B.C. lacks plans for rising seas and flooding, coastal adaptation researcher says

Parts of British Columbia could see massive losses if the province doesn’t start planning for flooding as ocean waters rise and storms surge due to climate change, says a researcher at the University of B.C.

The province lacks a much needed overarching authority to oversee coastal flood management and ecosystem conservation, said Kees Lokman, a professor of landscape architecture and the head of the university’s coastal adaptation lab.

Lokman recently received a $1-million grant for a four-year project dubbed Living with Water, which aims to set the foundation for a comprehensive, co-ordinated coastal flood adaptation plan in the province.

The findings will be available in an open-source database that will function as a toolkit to help communities plan for the future, he said.

The salt marshes in Boundary Bay in Tsawwassen, B.C., are part of the South Coast region being studied by the Living with Water project. (City of Surrey)

The resources should help local and regional governments evaluate the merits and trade-offs of different adaptation options, he said, from reinforcing existing shorelines to retreating to higher ground.

“We have time,” said Lokman. “But we need a concerted effort and we need to be strategic in terms of how we protect, where we protect, and when.”

Sea levels expected to rise half a metre by 2050

The majority of B.C. residents live within a few kilometres of the province’s coastline, with more than 60 per cent living in the Lower Mainland, which includes Metro Vancouver.

Sea levels in the region are expected to rise around half a metre by 2050 and one metre by 2100, according to a report commissioned by the B.C. Environment Ministry in 2013, while coastlines in Atlantic Canada may be even more sensitive to encroaching ocean waters.

That report recommends a decision-making framework and outlines 21 different approaches to support local adaptation to rising seas.

But communities still lack the technical and ecological knowledge, policy guidance, funding and other supports they need, said Lokman.

“Some municipalities have a coastal manager or an engineer that is strictly dealing with coastal issues, but in many municipalities, they have a storm water engineer who also now needs to become a coastal engineer,” he said.

The seawall around Stanley Park was recently shut down due to a king tide, the highest tide of the season, on Nov. 13, 2020. (@ParkBoard/Twitter)

NASA has measured sea level rise along the U.S. west coast near B.C. at 0.4 inches or just over one centimetre per year in the past five years.

One of the most serious consequences of rising seas is the risk of extreme flooding typically associated with storm surges coinciding with high tides.

“If we wouldn’t have storm surges, it would be a lot easier,” said Lokman.

The Vancouver International Airport and critical shipping infrastructure in B.C.’s Lower Mainland are vulnerable to coastal flooding, he said.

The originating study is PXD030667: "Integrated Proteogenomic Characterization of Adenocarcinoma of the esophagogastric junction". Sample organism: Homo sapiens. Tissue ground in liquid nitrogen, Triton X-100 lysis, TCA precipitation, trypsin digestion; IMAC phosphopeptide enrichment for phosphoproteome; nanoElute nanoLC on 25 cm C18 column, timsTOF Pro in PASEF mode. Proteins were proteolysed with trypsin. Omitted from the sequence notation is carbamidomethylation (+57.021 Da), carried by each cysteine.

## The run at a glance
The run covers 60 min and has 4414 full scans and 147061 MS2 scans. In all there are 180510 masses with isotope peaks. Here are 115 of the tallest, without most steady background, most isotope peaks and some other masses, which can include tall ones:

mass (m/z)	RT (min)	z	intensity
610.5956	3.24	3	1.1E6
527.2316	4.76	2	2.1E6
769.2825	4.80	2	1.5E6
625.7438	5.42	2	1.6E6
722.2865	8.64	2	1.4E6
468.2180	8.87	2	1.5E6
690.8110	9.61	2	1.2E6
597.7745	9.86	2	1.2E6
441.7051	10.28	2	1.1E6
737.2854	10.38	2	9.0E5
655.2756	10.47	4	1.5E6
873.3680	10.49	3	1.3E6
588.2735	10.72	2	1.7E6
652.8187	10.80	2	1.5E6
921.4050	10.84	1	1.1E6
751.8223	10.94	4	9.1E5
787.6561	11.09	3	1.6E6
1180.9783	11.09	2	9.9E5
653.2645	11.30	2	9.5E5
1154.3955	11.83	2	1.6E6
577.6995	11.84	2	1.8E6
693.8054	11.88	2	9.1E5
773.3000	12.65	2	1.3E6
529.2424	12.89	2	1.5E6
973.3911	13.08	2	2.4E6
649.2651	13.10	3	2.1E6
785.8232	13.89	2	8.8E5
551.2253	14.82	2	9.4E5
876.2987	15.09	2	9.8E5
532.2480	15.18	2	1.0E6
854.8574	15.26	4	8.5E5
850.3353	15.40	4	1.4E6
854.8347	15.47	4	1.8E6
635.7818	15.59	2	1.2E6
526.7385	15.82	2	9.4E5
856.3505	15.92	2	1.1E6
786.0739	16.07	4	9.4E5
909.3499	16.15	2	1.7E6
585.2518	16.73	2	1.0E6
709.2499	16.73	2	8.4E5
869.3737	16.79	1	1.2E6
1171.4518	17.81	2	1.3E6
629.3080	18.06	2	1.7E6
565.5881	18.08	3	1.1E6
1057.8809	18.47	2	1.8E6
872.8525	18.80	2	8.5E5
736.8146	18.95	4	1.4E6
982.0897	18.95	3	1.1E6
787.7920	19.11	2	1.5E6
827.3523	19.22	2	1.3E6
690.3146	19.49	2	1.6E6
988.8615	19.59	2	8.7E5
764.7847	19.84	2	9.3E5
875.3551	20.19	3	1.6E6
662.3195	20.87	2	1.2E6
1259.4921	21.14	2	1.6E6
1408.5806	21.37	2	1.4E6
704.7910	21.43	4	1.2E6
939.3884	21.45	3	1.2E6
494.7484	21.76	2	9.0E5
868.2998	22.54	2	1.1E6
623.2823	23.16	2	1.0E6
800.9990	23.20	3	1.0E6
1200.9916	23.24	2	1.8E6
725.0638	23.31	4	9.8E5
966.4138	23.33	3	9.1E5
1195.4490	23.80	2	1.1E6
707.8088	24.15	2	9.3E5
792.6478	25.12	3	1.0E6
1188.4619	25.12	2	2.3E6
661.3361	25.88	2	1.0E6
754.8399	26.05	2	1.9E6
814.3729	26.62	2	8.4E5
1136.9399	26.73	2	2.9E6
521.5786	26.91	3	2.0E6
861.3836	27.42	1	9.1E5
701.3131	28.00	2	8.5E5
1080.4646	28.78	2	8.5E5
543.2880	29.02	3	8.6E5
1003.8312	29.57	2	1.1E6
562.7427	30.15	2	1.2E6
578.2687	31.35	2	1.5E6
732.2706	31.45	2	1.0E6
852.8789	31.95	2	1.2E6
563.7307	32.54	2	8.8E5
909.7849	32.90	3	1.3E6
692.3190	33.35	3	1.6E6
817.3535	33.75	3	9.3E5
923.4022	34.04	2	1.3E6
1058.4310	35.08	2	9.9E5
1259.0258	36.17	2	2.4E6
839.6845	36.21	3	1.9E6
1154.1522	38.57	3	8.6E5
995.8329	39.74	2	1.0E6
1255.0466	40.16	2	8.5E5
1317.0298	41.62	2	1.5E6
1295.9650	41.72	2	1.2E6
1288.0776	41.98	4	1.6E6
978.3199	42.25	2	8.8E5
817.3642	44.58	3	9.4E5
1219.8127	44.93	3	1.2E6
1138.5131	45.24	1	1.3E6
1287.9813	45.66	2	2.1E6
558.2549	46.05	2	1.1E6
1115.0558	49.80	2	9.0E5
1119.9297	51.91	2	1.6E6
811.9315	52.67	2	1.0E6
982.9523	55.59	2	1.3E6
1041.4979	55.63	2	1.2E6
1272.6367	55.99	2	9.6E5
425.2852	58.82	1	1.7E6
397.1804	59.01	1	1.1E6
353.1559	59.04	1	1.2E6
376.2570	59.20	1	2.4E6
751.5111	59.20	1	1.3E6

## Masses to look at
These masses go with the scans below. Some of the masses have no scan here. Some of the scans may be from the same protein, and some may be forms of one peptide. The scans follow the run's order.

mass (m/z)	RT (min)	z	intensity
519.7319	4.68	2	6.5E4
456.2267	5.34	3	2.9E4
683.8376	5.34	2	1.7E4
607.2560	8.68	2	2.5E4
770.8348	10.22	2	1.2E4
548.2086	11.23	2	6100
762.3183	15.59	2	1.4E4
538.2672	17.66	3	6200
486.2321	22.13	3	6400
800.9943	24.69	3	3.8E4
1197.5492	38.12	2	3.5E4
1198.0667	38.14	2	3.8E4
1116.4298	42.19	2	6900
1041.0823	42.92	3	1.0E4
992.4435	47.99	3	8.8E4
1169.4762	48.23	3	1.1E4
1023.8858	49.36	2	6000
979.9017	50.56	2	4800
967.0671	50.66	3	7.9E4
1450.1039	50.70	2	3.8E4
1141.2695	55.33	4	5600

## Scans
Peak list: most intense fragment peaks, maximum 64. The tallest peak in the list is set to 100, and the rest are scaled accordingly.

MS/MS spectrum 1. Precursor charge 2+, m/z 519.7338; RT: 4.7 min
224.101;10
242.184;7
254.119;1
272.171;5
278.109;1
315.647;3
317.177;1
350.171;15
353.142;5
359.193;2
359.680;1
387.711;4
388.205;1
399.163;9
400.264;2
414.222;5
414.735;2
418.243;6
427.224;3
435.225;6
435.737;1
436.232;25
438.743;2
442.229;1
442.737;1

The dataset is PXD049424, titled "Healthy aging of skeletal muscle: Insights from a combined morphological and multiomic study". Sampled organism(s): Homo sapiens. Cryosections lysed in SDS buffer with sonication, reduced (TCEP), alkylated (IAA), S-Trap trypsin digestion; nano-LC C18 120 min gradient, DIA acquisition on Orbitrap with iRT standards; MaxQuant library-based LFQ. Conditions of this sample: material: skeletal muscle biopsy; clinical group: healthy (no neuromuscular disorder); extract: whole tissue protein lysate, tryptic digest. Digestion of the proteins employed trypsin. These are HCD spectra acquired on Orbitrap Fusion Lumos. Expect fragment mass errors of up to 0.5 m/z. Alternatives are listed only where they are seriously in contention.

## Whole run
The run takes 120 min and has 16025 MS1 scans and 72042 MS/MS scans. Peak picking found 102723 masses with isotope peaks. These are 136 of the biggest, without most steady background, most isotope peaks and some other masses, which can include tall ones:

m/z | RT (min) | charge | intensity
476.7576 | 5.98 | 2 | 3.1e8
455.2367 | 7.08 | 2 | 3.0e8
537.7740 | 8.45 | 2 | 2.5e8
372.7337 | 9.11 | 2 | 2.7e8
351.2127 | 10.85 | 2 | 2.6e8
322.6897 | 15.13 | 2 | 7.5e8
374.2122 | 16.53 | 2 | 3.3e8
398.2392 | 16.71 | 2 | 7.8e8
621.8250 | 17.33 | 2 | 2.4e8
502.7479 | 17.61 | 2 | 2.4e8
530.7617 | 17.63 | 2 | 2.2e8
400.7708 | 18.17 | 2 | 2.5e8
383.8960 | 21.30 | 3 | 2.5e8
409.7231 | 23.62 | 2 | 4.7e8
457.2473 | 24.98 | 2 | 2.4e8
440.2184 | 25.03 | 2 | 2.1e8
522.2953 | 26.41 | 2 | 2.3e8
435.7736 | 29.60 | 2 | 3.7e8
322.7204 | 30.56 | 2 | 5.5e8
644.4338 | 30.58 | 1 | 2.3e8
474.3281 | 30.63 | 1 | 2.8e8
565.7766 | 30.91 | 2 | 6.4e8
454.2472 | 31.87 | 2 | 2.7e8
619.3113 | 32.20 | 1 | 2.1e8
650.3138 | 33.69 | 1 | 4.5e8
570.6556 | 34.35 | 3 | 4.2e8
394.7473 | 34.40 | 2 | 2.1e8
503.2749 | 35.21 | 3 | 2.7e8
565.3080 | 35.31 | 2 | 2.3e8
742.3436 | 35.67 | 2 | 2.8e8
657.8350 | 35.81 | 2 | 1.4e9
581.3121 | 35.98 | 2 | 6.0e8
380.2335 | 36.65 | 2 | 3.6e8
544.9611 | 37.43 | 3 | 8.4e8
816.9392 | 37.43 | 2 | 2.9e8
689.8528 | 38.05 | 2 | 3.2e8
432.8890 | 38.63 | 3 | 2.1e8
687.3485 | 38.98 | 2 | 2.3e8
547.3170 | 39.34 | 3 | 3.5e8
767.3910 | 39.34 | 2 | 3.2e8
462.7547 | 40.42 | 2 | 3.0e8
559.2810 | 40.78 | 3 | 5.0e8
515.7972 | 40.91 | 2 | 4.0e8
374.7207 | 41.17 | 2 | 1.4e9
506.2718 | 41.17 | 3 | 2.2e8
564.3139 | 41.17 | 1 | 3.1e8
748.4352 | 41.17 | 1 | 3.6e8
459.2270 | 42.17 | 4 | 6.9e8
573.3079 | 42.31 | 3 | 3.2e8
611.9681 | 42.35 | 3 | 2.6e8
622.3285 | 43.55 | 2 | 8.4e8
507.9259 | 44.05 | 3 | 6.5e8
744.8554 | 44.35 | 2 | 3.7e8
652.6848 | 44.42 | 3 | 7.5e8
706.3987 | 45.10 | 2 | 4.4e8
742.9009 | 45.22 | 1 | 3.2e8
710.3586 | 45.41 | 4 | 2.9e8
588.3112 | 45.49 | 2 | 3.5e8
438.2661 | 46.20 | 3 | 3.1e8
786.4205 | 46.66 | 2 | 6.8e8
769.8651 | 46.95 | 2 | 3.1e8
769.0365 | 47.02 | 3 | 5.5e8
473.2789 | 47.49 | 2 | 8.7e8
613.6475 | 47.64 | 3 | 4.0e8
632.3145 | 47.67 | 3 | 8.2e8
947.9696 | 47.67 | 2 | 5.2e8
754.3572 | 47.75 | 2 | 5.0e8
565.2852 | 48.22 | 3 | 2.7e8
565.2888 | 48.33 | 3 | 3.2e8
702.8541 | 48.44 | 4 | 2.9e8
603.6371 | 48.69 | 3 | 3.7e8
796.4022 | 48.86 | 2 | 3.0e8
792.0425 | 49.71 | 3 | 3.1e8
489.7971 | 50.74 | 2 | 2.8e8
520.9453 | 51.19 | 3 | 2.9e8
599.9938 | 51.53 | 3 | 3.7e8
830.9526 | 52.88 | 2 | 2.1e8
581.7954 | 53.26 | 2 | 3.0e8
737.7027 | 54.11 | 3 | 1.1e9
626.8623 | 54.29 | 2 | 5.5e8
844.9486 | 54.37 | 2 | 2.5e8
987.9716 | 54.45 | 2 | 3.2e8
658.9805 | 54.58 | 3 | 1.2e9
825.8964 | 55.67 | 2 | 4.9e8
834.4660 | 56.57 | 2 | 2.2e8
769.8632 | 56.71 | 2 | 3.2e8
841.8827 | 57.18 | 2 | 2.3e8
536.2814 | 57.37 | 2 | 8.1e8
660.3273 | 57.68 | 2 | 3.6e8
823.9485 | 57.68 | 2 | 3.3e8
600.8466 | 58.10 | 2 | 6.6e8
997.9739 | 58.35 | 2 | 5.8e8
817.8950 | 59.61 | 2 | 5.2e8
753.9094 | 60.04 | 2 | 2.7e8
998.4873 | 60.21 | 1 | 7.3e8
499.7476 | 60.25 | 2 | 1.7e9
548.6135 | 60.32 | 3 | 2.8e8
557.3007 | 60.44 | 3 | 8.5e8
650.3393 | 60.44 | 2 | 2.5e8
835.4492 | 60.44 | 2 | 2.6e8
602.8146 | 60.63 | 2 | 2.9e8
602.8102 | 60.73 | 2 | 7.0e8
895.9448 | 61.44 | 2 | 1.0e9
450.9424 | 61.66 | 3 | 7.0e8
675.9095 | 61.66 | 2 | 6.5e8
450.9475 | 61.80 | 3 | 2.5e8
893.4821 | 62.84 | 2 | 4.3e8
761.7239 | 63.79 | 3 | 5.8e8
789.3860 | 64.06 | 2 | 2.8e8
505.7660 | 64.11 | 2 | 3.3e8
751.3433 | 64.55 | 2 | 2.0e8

Swaths of B.C.’s agricultural land reserve are located in the Fraser River flood plain and surging water could threaten food security, he added.

Sandbags can be found along the shore of popular beaches in Vancouver during “king tides” to limit nuisance flooding, said Lokman, noting the highest tides of the season are a good indicator of what’s to come.

“Where we’re seeing flooding [with] king tide now, those areas will be permanently flooded, likely, with half a metre sea level rise.”

The losses from rising seas and storm surges could be “tremendous,” said Lokman, from coastal habitats to real estate to culturally significant sites.

Finding solutions

The best approaches to adaptation in some populous areas are conventional options like dikes and sea walls, said Lokman, pointing to False Creek in Vancouver. The inlet is lined with condos and major infrastructure, including the Vancouver Canucks’ hockey arena and Granville Island, a popular artist and tourist hub.

Other places are candidates for nature-based options for mitigating rising waters, such as floating wetlands and kelp beds, clam gardens and living dikes built up from sediment deposits instead of concrete, said Lokman.

Such solutions can protect coastal habitats and wetlands that store carbon more efficiently than any other natural ecosystem, including forests.

King tide waters overflow low-lying parts of the seawall in Vancouver in 2018. City staff say this part of the seawall was likely designed based on high tide levels from the 1970s or 1980s. (Jon Hernandez/CBC)

Living with Water involves partners across B.C.’s southern coast, including municipalities, legal experts and the Squamish and Tsleil-Waututh First Nations, as well as the provincial government, said Lokman.

The first step among the array of interdisciplinary researchers and project partners is to develop a shared understanding of what coastal adaptation means, he said, including how to integrate Indigenous knowledge.

The latest mandate letter for B.C. Environment Minister George Heyman includes a directive to support work with other ministries aimed at developing “a new provincial coastal strategy to better protect coastal habitat while growing coastal economies.”

Representatives for the ministry did not immediately respond to questions about the province’s plans to address sea level rise and floods.

The Pacific Institute for Climate Solutions is funding the project.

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